We consider \(C(J,{{\mathbb {R}}})\) and \(C^{m}(J,{{\mathbb {R}}})\), the spaces of continuous and m times continuously differentiable functions on J, respectively, with the supremum norm \(\Vert \cdot \Vert _{\infty }\). We begin this section with the concept of a fractional integral or fractional derivative with respect to another function.

Definition 2.1

([5]) Let \(J=[0, {\mathfrak {b}}]\), \(0< {\mathfrak {b}} < \infty \), be a finite or infinite interval, \(\alpha > 0\), u be an integrable function defined on J, and \(\psi \in C^{1}(J,{{\mathbb {R}}})\) be a positive increasing function, such that \(\psi ^{\prime }(t)\ne 0\) for all \(t \in J\). Fractional integrals and fractional derivatives of a function u with respect to another function \(\psi \) are defined as

$$\begin{aligned} {\mathfrak {I}}_{0^{+}}^{\alpha ;\psi }u(t):=\frac{1}{\Gamma (\alpha )} \int _{0}^{t}\psi ^{\prime }(s)(\psi (t)-\psi (s))^{\alpha -1}u(s){\text {d}}s \end{aligned}$$


$$\begin{aligned} {\mathfrak {D}}_{0^{+}}^{\alpha ;\psi }u(t)&:= \left( \displaystyle \frac{1}{\psi ^{\prime }(t)}\displaystyle \frac{1}{{\text {d}}t}\right) ^{n}{\mathfrak {I}}_{0^{+}}^{n-\alpha ;\psi }u(t)\\&= \frac{1}{\Gamma (n-\alpha )}\left( \displaystyle \frac{1}{\psi ^{\prime }(t)}\displaystyle \frac{1}{{\text {d}}t}\right) ^{n}\int _{0}^{t}\psi ^{\prime }(s)(\psi (t)-\psi (s))^{n-\alpha -1}u(s){\text {d}}s, \end{aligned}$$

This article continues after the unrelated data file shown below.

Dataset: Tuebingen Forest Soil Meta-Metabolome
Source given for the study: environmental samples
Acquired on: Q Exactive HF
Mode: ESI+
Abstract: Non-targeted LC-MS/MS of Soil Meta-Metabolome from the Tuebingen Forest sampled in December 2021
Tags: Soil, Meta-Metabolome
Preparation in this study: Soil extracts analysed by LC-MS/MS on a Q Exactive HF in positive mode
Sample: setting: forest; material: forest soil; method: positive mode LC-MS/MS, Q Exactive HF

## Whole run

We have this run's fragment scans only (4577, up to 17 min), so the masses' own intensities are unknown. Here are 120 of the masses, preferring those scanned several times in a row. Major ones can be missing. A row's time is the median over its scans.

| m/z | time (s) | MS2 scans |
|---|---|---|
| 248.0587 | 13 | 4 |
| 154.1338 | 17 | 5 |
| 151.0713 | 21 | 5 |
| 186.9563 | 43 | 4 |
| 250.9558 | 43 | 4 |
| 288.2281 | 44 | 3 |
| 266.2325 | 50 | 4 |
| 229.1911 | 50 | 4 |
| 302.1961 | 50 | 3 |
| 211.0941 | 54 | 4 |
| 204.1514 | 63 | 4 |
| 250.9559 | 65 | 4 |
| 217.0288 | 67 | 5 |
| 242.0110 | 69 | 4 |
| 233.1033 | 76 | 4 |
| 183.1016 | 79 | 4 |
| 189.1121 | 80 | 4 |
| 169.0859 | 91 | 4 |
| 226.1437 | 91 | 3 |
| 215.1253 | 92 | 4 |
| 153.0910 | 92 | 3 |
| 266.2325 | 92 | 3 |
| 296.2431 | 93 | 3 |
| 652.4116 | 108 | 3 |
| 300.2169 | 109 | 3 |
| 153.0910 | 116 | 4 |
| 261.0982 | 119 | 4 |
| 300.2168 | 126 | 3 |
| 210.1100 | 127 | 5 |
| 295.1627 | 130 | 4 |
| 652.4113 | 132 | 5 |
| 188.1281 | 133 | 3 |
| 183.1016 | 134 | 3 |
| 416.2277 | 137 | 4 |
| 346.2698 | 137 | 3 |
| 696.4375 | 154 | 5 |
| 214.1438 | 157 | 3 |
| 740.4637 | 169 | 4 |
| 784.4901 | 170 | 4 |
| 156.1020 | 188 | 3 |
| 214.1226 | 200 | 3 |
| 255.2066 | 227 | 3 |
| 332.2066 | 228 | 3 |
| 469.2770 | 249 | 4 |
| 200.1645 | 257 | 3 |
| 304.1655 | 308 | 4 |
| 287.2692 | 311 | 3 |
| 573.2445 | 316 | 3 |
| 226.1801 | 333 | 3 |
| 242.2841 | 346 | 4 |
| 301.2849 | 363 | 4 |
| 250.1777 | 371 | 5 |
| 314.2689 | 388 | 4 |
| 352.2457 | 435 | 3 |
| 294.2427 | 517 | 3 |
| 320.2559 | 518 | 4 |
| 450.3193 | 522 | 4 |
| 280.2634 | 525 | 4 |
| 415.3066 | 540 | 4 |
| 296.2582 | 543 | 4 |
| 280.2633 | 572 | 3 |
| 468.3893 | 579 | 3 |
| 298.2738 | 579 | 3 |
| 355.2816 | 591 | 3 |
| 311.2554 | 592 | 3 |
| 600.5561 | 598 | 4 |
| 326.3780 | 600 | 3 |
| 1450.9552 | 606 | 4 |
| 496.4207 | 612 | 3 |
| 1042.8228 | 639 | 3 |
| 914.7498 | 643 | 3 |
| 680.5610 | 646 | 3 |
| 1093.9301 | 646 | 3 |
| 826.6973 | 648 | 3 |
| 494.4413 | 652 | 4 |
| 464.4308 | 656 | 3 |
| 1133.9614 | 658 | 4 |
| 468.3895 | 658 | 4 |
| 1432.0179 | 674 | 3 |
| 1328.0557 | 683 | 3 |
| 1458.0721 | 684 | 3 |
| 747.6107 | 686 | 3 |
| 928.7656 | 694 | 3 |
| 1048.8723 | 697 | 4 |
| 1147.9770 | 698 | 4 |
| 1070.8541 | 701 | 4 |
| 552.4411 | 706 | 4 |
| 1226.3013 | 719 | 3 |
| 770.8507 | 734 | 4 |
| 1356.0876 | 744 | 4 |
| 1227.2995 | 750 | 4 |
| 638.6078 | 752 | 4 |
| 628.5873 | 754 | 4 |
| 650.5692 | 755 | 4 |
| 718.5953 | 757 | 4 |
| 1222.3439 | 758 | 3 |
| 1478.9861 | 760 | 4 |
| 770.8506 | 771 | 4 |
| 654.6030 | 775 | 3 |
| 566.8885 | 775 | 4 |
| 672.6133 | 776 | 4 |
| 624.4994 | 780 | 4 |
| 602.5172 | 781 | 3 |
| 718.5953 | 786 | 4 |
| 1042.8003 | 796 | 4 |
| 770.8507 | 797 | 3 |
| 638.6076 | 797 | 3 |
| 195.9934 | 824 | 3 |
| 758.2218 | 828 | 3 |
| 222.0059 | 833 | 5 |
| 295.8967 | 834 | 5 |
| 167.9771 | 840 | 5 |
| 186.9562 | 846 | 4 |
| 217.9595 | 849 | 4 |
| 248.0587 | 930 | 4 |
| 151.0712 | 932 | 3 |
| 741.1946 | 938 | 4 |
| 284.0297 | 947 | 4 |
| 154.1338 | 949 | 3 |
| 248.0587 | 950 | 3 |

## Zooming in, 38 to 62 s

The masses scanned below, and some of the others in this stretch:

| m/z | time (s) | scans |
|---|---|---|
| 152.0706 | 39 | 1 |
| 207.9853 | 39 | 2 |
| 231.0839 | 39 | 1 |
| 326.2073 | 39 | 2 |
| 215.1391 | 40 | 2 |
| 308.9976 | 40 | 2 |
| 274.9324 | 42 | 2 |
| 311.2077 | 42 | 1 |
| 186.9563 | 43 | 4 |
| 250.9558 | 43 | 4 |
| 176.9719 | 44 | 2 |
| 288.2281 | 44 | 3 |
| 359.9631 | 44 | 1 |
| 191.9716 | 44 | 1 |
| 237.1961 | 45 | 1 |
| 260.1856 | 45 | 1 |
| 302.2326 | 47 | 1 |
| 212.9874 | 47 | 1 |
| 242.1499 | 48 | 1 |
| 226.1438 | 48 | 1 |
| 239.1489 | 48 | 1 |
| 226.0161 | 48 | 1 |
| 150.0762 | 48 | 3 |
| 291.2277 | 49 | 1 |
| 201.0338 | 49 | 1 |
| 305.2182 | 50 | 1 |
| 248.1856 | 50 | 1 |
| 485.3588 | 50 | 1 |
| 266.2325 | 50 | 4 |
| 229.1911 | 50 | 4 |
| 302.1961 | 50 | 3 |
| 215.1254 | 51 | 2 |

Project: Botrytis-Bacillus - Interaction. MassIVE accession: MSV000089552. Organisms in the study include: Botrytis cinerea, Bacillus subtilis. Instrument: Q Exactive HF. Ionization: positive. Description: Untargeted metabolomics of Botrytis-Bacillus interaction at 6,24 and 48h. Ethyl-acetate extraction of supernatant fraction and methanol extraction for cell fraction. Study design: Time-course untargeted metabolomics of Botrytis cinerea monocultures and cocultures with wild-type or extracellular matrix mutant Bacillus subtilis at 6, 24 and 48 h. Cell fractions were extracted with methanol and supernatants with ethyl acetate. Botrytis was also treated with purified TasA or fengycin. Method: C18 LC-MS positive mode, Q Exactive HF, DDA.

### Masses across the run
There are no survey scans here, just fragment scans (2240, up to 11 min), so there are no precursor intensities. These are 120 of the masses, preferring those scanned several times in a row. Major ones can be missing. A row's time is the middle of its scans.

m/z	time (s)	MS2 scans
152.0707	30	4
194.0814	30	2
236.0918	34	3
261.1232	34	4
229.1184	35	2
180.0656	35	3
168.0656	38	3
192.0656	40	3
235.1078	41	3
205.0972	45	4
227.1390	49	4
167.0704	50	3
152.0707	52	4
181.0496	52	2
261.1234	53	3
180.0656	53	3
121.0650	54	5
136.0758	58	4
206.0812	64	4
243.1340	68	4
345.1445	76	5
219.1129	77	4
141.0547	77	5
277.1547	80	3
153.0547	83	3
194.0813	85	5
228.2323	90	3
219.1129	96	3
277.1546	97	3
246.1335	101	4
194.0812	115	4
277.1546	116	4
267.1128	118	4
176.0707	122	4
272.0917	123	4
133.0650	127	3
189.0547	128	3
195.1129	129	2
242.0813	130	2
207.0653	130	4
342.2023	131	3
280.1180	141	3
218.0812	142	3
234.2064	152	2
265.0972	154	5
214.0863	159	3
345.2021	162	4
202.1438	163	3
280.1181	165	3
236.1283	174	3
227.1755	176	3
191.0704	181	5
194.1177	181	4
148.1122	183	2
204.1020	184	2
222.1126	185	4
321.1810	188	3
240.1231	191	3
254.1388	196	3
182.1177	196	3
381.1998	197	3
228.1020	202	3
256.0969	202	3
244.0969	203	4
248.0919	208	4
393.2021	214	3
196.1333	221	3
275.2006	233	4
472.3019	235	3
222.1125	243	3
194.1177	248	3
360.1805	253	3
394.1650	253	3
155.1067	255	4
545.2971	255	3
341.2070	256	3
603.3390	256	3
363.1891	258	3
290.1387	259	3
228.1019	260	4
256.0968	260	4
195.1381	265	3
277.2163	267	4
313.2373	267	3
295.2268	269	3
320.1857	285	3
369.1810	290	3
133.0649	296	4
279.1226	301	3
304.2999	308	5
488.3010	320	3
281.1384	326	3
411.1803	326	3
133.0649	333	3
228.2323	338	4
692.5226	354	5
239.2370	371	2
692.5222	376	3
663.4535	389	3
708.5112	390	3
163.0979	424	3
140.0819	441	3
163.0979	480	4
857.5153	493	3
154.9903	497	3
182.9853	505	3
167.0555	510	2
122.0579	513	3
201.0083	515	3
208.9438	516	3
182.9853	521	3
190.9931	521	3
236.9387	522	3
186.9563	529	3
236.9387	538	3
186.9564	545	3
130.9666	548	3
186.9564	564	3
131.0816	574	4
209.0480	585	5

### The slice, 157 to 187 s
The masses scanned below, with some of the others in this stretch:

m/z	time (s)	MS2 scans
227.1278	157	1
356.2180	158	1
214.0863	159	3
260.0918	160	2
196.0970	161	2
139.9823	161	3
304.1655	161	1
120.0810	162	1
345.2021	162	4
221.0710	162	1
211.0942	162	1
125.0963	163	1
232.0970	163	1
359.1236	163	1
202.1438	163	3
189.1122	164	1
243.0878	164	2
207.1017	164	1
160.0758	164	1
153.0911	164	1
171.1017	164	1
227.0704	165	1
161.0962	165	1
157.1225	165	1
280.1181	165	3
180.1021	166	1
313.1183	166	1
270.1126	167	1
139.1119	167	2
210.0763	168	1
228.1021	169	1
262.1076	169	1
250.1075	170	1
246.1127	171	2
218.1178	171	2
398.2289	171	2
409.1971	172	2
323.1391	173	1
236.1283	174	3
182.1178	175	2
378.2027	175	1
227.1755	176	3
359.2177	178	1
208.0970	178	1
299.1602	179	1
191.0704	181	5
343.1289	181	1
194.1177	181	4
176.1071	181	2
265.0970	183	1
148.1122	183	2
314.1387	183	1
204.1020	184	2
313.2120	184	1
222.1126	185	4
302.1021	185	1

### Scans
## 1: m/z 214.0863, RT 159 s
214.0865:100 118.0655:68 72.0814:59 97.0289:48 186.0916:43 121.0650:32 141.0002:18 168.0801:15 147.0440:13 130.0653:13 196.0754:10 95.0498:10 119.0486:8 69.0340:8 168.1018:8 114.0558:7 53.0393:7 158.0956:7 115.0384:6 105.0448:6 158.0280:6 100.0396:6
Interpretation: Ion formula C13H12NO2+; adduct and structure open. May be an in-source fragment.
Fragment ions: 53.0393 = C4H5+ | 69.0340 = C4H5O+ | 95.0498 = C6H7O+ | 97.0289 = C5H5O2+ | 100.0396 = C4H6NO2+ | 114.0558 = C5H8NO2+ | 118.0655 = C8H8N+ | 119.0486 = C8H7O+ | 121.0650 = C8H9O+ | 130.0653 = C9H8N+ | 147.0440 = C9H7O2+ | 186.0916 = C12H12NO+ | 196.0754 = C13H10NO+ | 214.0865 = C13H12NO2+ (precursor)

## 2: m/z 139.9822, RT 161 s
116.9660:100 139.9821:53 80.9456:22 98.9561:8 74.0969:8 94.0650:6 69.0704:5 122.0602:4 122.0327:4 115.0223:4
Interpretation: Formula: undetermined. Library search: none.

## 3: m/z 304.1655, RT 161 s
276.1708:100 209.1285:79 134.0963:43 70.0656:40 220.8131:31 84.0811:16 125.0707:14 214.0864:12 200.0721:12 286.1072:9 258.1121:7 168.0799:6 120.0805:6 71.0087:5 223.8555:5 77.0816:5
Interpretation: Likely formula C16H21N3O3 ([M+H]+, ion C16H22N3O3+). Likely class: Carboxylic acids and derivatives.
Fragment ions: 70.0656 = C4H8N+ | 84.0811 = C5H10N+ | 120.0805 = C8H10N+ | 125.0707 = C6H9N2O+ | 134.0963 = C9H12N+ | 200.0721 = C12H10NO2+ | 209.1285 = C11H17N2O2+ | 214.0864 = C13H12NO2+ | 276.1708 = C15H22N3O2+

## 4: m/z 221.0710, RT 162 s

respectively, where \(n=[\alpha ]+1\).

In particular, if \(0<\alpha <1,\) we have

$$\begin{aligned} {\mathfrak {D}}_{0^{+}}^{\alpha ;\psi }u(t)= \frac{1}{\Gamma (1-\alpha )}\left( \displaystyle \frac{1}{\psi ^{\prime }(t)}\displaystyle \frac{1}{{\text {d}}t}\right) ^{1}\int _{0}^{t}\psi ^{\prime }(s)(\psi (t)-\psi (s))^{-\alpha }u(s){\text {d}}s. \end{aligned}$$

We will need several lemmas, some of which have appeared in the literature, to prove our main results.

Lemma 2.2

([5]) Let \(\alpha > 0\) and \(\beta >0.\) Then, we have

$$\begin{aligned} {\mathfrak {I}}_{0^{+}}^{\alpha ;\psi }{\mathfrak {I}}_{0^{+}}^{\beta ;\psi }u(t)={\mathfrak {I}}_{0^{+}}^{\alpha +\beta ;\psi }u(t), \; \text {for all} \; t \in J. \end{aligned}$$

Lemma 2.3

([17]) Let \(\alpha > 0\), \(\rho > 0\), and \(t \in J\). If \(u(t)=\left( \psi (t)-\psi (0)\right) ^{\rho -1},\) then

$$\begin{aligned} {\mathfrak {I}}_{0^{+}}^{\alpha ;\psi }u(t) =\displaystyle \frac{\Gamma (\rho )}{\Gamma (\alpha +\rho )}\left( \psi (t)-\psi (0)\right) ^{\alpha +\rho -1}. \end{aligned}$$

Definition 2.4

([5]) Let \(n-1<\alpha < n\) with \(n\in {{\mathbb {N}}}\) and \(u,\psi \in C^{n}(J,{{\mathbb {R}}})\) be two functions, such that \(\psi \) is increasing and positive with \(\psi ^{\prime }(t)\ne 0\) for any \(t\in J.\) The left \(\psi \)-Caputo fractional derivative of u of order \(\alpha \) is given by

$$\begin{aligned} {}^{c}{\mathfrak {D}}_{0^{+}}^{\alpha ;\psi }u(t):={\mathfrak {I}}_{0^{+}}^{n-\alpha ;\psi }\left( \displaystyle \frac{1}{\psi ^{\prime }(t)}\displaystyle \frac{{\text {d}}}{{\text {d}}t}\right) ^{n}u(t), \; t\in J. \end{aligned}$$

In particular, if \(0<\alpha <1,\) we have

$$\begin{aligned} ^{c}{\mathfrak {D}}_{0^{+}}^{\alpha ;\psi }u(t)=\displaystyle \frac{1}{\Gamma (1-\alpha )}\displaystyle \int _{0}^{t}(\psi (t)-\psi (s))^{-\alpha }\; {\mathfrak {u^{\prime }}}(s){\text {d}}s, \ t\in J. \end{aligned}$$